Franchising A Business
So you’ve got a business that’s doing well and now you want to scale it up through launching your own franchise. It’s a huge topic but this primer highlights a few immediate things to consider before franchising a business in the UK. Speak with a Franchise Consultant like Lime Licensing Group or find a list of advisors at www.franchiselife.co.uk
The first thing to bear in mind when before franchising a business is that you will be admired from afar but not for the reasons you might want. Many highly experienced franchisors, executives and entrepreneurs will be checking you out with a view to doing it better than you. It’s easier than you think because those with the knowledge to franchise a business can enter into a joint venture with your biggest competitor and launch the franchise you were thinking of. So, your first step is to be very careful who you share your franchise dream with. Plagiarism is rife in the industry. Adopt a confidentiality policy within your company, get people to sign NDA’s (including your bank manager / accountant etc) and start getting paranoid who you discuss it with.
Franchising a business should only really be done from a position of profit, this means that any business owner who is going to be taken seriously must have an already successful business before launching a franchise based upon it. Those words “already successful” are paramount and means that business start ups and all those ideas and concepts, no matter how well thought out, are unsuited to franchising. Don’t even contemplate launching a franchise to raise funds or save a failing business it won’t work and you’ll hurt others in the process. It’s also true to say that in the same way that franchisees must be able to afford buying your own franchise, you’ll also need to be able to afford to launch your franchise model too. If your business is a bit strapped for cash then concentrate on laying some financial fat down in the company before franchising a business.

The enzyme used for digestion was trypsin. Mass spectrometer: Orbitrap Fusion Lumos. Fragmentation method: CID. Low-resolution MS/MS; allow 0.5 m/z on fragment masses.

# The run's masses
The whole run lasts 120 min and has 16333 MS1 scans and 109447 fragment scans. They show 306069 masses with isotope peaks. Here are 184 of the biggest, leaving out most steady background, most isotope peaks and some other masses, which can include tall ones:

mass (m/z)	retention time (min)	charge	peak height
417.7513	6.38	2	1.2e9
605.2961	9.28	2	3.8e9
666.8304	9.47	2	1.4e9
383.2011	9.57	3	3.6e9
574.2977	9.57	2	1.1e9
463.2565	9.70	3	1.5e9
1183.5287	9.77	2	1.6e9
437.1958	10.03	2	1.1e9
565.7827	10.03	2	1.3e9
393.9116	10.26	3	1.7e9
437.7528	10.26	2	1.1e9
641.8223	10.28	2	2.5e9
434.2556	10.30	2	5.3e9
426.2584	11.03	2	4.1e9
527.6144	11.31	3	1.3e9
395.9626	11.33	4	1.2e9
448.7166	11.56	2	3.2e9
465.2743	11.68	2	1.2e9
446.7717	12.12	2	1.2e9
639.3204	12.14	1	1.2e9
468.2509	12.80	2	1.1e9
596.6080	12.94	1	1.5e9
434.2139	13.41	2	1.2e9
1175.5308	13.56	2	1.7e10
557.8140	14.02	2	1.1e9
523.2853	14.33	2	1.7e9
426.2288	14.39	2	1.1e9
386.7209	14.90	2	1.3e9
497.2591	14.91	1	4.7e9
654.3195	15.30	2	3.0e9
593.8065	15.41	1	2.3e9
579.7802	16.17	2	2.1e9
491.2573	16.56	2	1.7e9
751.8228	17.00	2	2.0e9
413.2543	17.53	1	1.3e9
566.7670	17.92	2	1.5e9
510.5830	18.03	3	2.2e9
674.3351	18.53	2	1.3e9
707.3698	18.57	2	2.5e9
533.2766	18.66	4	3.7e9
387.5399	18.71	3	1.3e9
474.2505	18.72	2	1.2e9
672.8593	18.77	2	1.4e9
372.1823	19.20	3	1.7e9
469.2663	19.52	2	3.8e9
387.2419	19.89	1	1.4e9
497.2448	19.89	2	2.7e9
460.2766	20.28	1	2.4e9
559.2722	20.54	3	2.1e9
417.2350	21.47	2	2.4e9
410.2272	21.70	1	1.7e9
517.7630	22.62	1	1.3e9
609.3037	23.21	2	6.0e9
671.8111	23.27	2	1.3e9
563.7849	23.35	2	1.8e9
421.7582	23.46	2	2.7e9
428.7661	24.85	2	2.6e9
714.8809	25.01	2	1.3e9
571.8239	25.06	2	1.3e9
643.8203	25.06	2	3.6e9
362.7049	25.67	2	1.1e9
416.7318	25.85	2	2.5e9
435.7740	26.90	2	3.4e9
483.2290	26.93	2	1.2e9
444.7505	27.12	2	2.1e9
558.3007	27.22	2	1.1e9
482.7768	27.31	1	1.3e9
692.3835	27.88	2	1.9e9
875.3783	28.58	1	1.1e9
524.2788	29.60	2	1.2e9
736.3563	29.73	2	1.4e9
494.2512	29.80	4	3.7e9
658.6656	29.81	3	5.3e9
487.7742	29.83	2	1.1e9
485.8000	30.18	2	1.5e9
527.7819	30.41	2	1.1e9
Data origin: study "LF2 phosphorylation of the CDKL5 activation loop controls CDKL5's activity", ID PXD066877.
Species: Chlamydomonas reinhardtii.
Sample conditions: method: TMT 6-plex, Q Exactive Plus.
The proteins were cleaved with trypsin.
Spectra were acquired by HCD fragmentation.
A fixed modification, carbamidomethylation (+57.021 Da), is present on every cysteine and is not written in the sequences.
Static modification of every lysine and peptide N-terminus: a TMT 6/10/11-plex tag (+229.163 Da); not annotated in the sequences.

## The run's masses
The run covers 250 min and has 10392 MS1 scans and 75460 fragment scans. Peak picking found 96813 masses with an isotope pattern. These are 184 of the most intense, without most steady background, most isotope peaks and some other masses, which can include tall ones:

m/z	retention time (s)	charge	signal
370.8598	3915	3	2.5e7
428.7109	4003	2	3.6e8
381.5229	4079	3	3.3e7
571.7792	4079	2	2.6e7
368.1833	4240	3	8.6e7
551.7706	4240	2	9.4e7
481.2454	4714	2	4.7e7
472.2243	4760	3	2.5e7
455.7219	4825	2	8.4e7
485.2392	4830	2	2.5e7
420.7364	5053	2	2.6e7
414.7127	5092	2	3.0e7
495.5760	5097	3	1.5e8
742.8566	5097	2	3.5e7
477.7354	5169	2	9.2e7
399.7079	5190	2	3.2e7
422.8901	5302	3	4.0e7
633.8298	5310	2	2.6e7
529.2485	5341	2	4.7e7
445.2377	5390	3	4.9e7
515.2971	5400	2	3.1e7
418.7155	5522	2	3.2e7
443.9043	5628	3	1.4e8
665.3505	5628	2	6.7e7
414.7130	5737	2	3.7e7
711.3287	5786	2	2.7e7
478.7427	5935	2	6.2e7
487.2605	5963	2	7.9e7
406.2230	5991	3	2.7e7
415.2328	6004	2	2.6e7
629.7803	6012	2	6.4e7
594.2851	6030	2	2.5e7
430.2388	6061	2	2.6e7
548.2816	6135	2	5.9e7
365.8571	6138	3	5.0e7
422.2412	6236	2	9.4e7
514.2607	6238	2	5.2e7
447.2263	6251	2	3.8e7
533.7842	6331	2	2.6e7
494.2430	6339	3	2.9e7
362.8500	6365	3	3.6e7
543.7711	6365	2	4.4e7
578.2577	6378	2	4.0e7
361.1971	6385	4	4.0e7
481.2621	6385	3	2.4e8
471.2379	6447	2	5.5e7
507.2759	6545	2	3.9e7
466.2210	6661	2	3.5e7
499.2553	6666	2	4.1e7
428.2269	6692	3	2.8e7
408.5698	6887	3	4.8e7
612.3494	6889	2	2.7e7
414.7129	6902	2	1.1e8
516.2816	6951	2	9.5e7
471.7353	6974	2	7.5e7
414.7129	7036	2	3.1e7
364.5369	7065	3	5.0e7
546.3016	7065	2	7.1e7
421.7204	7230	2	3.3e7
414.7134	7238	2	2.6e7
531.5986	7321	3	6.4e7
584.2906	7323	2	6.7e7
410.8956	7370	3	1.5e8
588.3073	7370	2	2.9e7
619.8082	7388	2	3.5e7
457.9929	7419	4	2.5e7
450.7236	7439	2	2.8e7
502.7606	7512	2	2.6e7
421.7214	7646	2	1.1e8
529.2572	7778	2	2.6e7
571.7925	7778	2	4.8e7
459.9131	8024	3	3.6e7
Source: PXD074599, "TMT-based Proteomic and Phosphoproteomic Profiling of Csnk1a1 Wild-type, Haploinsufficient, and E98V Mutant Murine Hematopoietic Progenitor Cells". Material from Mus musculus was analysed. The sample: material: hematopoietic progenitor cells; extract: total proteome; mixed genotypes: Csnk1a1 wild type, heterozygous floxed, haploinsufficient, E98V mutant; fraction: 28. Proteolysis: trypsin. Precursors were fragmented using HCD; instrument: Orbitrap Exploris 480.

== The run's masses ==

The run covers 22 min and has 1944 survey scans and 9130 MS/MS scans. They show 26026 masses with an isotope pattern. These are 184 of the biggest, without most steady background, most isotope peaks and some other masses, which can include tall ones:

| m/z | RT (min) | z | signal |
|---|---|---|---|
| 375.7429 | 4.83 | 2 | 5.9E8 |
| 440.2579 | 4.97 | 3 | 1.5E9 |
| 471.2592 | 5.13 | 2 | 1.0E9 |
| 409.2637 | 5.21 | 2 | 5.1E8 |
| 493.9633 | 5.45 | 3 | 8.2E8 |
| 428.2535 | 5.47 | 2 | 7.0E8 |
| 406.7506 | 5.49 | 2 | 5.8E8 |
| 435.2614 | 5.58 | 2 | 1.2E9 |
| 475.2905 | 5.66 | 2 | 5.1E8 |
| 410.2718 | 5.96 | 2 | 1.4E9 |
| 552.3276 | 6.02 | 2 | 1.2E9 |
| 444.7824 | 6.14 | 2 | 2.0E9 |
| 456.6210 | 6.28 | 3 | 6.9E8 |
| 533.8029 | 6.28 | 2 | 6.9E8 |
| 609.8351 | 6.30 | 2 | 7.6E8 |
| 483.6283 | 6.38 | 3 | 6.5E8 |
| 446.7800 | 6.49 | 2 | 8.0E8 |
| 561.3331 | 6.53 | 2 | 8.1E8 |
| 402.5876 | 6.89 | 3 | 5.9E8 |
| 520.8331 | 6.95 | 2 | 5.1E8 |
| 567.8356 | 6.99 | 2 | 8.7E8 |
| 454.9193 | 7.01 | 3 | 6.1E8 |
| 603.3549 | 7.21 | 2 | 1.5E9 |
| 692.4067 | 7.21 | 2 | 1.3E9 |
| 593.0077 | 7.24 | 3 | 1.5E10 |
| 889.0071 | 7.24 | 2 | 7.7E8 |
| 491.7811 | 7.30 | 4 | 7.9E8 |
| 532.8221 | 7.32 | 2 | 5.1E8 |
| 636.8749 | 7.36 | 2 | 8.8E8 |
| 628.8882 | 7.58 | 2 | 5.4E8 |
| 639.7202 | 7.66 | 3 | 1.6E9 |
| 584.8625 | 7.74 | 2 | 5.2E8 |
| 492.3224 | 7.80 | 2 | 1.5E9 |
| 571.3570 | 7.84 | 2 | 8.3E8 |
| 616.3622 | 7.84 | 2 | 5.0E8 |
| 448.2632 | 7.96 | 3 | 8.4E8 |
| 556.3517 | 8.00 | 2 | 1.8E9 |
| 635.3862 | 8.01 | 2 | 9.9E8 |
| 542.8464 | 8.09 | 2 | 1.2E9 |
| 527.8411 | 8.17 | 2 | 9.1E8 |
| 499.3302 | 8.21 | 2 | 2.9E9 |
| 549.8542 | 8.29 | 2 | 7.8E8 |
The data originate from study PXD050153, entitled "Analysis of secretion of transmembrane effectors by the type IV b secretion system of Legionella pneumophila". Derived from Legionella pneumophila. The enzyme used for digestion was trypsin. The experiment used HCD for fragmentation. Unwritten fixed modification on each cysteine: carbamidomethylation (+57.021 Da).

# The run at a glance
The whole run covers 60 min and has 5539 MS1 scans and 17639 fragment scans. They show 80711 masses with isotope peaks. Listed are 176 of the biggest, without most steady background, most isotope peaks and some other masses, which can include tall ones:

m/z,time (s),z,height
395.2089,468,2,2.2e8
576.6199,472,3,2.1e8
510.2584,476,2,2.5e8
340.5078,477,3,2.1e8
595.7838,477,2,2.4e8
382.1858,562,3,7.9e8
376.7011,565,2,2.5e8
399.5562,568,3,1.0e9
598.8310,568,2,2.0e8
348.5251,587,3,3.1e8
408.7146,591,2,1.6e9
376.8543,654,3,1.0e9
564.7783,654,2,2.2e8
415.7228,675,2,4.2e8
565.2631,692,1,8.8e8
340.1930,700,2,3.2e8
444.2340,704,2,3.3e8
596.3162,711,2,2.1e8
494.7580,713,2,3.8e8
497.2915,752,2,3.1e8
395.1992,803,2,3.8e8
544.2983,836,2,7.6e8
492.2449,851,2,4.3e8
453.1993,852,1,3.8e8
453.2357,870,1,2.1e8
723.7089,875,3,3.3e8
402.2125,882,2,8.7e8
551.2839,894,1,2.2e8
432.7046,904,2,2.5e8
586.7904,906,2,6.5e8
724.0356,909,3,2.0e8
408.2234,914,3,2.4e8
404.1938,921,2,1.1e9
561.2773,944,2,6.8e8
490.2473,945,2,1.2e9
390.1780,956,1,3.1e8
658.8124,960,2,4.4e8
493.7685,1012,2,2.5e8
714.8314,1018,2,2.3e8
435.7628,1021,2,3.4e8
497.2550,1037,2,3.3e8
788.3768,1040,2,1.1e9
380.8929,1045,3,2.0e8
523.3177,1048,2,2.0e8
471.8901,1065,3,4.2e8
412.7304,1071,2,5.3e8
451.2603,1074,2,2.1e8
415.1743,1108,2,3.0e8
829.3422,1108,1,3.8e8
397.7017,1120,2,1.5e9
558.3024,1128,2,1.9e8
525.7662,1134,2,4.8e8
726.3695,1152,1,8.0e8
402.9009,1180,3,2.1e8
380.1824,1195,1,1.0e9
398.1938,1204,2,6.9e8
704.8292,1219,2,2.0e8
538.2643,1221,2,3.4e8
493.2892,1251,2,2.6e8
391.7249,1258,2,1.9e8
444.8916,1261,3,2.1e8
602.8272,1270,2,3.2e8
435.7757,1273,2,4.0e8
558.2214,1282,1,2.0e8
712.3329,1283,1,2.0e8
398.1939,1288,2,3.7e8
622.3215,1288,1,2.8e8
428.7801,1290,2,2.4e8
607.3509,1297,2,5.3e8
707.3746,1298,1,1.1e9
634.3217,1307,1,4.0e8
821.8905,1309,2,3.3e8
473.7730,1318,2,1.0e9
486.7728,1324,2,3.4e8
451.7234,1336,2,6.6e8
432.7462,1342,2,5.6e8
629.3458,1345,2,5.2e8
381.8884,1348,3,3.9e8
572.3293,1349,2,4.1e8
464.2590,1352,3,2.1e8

Franchising a business entails granting the rights to your brand to others to replicate the business model so it follows that you usually need to own the brand name to do that. So before franchising a business ensure that you own the intellectual property, or at least have the rights to it if someone else does. The base elements of your intellectual property as far as franchising is concerned are usually trademarks, but research and then grab domain names and social profiles too. Take advice from Lime Licensing Group as to the other elements that you may need or speak to a lawyer but get your IP in order at the outset. http://www.limelicensinggroup.co.uk/ip-protection/
Setting up a pilot franchise
Before franchising a business you need to prove that a satisfactory commercial environment exists for what you are doing and most businesses do that with a pilot franchise. A pilot franchise is a test based upon the current model using someone who will act and integrate with you in the same way as a new franchisee would. They can be employed or self employed because it is the results of their activity that you want to discover. It may be that the characteristics of your current business are suitable to be the pilot franchise but by running a pilot (or a test or template as they are also called) you’ll learn a lot yourself and carry the credibility that you need to demonstrate to new franchisees that the business is already successful in the hands of a new franchisee and that the relationship between franchise owner and franchisor has been well thought out in light of practical experience. A pilot should be run for a long enough period to experience the desired outcome, great franchisors can look a franchisee in the eye and tell them that if they do A,B or C, they’ll get X,Y or Z. and that if seasonal variations exist they are allowed for.